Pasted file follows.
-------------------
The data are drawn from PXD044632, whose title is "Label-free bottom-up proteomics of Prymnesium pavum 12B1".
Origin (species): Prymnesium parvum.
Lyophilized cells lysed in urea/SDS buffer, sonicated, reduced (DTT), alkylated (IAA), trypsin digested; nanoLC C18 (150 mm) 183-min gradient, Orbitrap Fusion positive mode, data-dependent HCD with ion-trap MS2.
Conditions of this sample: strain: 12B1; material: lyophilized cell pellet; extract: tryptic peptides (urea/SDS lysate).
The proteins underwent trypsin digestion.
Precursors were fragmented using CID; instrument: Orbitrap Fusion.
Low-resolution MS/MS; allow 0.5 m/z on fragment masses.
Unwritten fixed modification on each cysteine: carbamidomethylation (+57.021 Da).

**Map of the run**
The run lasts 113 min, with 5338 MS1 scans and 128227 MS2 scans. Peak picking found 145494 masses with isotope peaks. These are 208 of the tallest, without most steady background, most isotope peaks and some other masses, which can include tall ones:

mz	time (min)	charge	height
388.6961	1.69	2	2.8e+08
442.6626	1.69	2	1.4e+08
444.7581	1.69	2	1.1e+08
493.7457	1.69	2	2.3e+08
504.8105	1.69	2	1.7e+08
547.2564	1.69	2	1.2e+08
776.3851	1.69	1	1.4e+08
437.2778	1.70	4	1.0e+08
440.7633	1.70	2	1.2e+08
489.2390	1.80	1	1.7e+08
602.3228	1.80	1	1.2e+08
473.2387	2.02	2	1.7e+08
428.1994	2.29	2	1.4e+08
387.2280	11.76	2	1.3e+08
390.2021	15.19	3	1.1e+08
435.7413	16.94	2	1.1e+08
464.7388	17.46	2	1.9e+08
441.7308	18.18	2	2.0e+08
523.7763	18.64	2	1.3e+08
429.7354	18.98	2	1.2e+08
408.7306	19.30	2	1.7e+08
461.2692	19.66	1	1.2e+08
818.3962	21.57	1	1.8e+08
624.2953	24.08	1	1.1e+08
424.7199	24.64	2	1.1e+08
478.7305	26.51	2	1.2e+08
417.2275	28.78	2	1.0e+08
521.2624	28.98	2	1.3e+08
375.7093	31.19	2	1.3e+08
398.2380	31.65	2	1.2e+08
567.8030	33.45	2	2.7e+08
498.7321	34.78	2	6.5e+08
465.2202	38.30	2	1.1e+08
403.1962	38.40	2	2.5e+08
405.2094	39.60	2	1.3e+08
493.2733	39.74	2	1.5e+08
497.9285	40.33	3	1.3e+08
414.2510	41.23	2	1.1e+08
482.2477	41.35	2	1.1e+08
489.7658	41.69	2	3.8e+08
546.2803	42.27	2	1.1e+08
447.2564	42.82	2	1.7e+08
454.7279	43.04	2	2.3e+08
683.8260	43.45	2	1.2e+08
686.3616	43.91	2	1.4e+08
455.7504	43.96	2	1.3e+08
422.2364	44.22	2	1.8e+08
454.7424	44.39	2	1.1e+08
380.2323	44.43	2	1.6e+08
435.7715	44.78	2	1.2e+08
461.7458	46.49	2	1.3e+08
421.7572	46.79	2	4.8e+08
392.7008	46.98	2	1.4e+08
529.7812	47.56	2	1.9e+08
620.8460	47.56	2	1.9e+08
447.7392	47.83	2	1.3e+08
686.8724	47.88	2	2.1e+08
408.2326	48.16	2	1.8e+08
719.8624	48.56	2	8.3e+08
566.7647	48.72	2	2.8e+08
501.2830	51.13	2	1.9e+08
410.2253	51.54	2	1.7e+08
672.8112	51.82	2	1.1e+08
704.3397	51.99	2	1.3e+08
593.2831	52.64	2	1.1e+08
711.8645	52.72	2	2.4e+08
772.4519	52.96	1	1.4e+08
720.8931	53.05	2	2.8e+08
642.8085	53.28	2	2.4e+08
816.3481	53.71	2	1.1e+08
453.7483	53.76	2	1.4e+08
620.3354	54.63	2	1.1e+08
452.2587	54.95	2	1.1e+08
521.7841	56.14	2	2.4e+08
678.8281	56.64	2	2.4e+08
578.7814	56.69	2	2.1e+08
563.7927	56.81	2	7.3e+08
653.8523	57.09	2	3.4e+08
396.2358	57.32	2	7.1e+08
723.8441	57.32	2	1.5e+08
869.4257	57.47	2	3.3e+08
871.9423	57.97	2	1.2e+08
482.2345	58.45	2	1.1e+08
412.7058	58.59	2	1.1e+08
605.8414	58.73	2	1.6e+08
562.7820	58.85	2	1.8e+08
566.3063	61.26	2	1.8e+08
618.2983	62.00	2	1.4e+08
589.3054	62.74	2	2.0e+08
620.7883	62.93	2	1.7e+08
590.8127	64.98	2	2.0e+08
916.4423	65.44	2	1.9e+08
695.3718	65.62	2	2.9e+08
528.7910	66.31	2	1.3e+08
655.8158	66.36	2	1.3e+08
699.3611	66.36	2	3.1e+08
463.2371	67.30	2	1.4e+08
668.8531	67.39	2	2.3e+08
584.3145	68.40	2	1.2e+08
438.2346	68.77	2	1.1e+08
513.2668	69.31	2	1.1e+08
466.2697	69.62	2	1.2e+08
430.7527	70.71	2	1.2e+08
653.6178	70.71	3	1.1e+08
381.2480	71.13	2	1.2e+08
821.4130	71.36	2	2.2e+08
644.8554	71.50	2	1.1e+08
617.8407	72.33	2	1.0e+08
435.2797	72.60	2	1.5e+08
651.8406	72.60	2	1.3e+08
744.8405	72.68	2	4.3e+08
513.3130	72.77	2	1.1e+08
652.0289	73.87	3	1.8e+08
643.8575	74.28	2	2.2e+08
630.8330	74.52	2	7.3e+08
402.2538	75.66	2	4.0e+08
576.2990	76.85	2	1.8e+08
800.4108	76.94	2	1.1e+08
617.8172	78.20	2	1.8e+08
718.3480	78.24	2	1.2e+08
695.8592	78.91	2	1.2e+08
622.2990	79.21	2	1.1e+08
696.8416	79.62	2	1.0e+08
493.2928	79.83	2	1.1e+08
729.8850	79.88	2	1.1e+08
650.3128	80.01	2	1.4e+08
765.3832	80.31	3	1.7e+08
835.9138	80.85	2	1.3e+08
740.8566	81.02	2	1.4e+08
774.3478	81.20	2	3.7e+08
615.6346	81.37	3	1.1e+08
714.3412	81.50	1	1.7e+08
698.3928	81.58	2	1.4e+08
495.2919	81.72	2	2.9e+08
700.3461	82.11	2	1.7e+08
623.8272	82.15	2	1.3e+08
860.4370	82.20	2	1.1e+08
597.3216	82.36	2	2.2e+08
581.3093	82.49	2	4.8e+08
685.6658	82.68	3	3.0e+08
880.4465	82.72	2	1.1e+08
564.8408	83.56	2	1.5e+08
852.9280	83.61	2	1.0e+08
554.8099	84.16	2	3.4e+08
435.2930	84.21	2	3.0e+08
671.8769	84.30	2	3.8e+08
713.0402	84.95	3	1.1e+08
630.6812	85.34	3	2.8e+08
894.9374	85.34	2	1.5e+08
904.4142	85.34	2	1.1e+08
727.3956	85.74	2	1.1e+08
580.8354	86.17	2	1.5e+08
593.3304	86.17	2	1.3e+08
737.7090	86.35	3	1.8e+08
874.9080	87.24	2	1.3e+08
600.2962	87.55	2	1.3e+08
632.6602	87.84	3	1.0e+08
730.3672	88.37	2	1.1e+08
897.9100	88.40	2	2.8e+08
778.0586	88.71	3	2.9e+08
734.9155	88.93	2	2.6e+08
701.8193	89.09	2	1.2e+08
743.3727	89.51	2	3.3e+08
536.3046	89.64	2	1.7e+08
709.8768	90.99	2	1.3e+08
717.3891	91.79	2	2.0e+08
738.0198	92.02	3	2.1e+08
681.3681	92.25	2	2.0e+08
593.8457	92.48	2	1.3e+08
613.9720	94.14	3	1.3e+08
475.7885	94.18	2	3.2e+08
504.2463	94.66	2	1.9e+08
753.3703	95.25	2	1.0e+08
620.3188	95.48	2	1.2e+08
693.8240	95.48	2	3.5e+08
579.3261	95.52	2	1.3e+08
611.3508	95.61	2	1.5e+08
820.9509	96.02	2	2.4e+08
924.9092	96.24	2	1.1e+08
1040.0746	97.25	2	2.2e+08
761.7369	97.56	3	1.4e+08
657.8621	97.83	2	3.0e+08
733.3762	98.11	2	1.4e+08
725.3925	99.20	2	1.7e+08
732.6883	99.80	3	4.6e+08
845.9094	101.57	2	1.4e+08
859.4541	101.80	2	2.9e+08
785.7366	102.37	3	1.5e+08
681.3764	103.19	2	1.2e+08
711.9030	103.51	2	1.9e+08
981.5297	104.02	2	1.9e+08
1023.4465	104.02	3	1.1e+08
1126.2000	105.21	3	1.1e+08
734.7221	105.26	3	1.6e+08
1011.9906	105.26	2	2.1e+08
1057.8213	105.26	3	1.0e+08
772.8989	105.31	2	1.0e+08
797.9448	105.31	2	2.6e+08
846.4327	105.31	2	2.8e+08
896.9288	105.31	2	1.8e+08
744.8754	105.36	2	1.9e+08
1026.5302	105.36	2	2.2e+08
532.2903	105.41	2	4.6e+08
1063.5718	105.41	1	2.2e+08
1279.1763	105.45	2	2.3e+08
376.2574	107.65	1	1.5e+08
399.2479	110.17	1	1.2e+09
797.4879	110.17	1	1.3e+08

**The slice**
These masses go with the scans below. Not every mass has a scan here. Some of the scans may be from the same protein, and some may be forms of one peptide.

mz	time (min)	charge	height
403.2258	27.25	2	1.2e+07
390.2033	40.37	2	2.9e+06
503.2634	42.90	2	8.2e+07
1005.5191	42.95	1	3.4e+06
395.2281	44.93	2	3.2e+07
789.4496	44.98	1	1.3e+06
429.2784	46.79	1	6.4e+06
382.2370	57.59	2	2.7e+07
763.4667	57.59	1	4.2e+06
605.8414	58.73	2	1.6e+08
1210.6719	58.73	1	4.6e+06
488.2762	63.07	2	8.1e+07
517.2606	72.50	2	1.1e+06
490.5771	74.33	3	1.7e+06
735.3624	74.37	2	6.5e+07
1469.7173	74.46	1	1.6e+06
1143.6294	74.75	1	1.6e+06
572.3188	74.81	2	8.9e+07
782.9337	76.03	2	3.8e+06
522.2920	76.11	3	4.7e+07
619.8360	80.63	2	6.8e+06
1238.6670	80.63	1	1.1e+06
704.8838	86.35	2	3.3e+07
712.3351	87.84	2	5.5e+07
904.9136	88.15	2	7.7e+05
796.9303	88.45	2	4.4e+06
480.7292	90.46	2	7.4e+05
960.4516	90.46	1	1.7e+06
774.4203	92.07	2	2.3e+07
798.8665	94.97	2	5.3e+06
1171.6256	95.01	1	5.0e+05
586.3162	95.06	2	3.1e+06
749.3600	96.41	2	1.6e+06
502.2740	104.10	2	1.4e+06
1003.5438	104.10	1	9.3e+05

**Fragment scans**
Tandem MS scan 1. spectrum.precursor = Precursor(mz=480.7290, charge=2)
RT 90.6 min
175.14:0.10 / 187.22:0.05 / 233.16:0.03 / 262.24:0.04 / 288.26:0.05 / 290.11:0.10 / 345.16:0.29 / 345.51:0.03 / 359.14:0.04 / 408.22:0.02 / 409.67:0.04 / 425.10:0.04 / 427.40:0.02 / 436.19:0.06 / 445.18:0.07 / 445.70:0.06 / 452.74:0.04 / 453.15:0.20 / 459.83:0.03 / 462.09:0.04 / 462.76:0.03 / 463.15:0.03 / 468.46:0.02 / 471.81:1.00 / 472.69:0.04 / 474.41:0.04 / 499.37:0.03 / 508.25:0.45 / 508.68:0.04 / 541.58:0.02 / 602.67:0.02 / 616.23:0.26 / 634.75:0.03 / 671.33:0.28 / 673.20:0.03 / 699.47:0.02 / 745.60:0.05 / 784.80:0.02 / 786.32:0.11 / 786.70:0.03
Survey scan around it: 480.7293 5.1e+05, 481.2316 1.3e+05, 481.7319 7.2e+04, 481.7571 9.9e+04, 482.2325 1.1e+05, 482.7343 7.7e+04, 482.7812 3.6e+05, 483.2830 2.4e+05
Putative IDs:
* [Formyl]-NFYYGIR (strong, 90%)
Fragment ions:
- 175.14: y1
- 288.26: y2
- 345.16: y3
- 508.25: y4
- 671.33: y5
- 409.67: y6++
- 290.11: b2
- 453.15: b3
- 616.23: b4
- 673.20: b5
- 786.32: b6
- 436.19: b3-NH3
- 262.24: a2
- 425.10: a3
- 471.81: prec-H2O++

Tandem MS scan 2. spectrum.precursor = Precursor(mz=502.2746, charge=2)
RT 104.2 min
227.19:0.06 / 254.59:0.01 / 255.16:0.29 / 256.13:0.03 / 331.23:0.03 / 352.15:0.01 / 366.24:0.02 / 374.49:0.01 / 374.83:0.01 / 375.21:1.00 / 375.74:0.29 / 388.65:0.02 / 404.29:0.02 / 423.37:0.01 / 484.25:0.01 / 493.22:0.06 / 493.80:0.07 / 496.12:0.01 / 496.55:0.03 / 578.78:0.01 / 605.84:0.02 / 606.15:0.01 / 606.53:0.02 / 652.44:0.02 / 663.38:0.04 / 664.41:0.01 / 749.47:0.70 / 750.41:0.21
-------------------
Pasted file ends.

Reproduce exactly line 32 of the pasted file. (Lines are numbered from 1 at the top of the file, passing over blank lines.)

408.7306	19.30	2	1.7e+08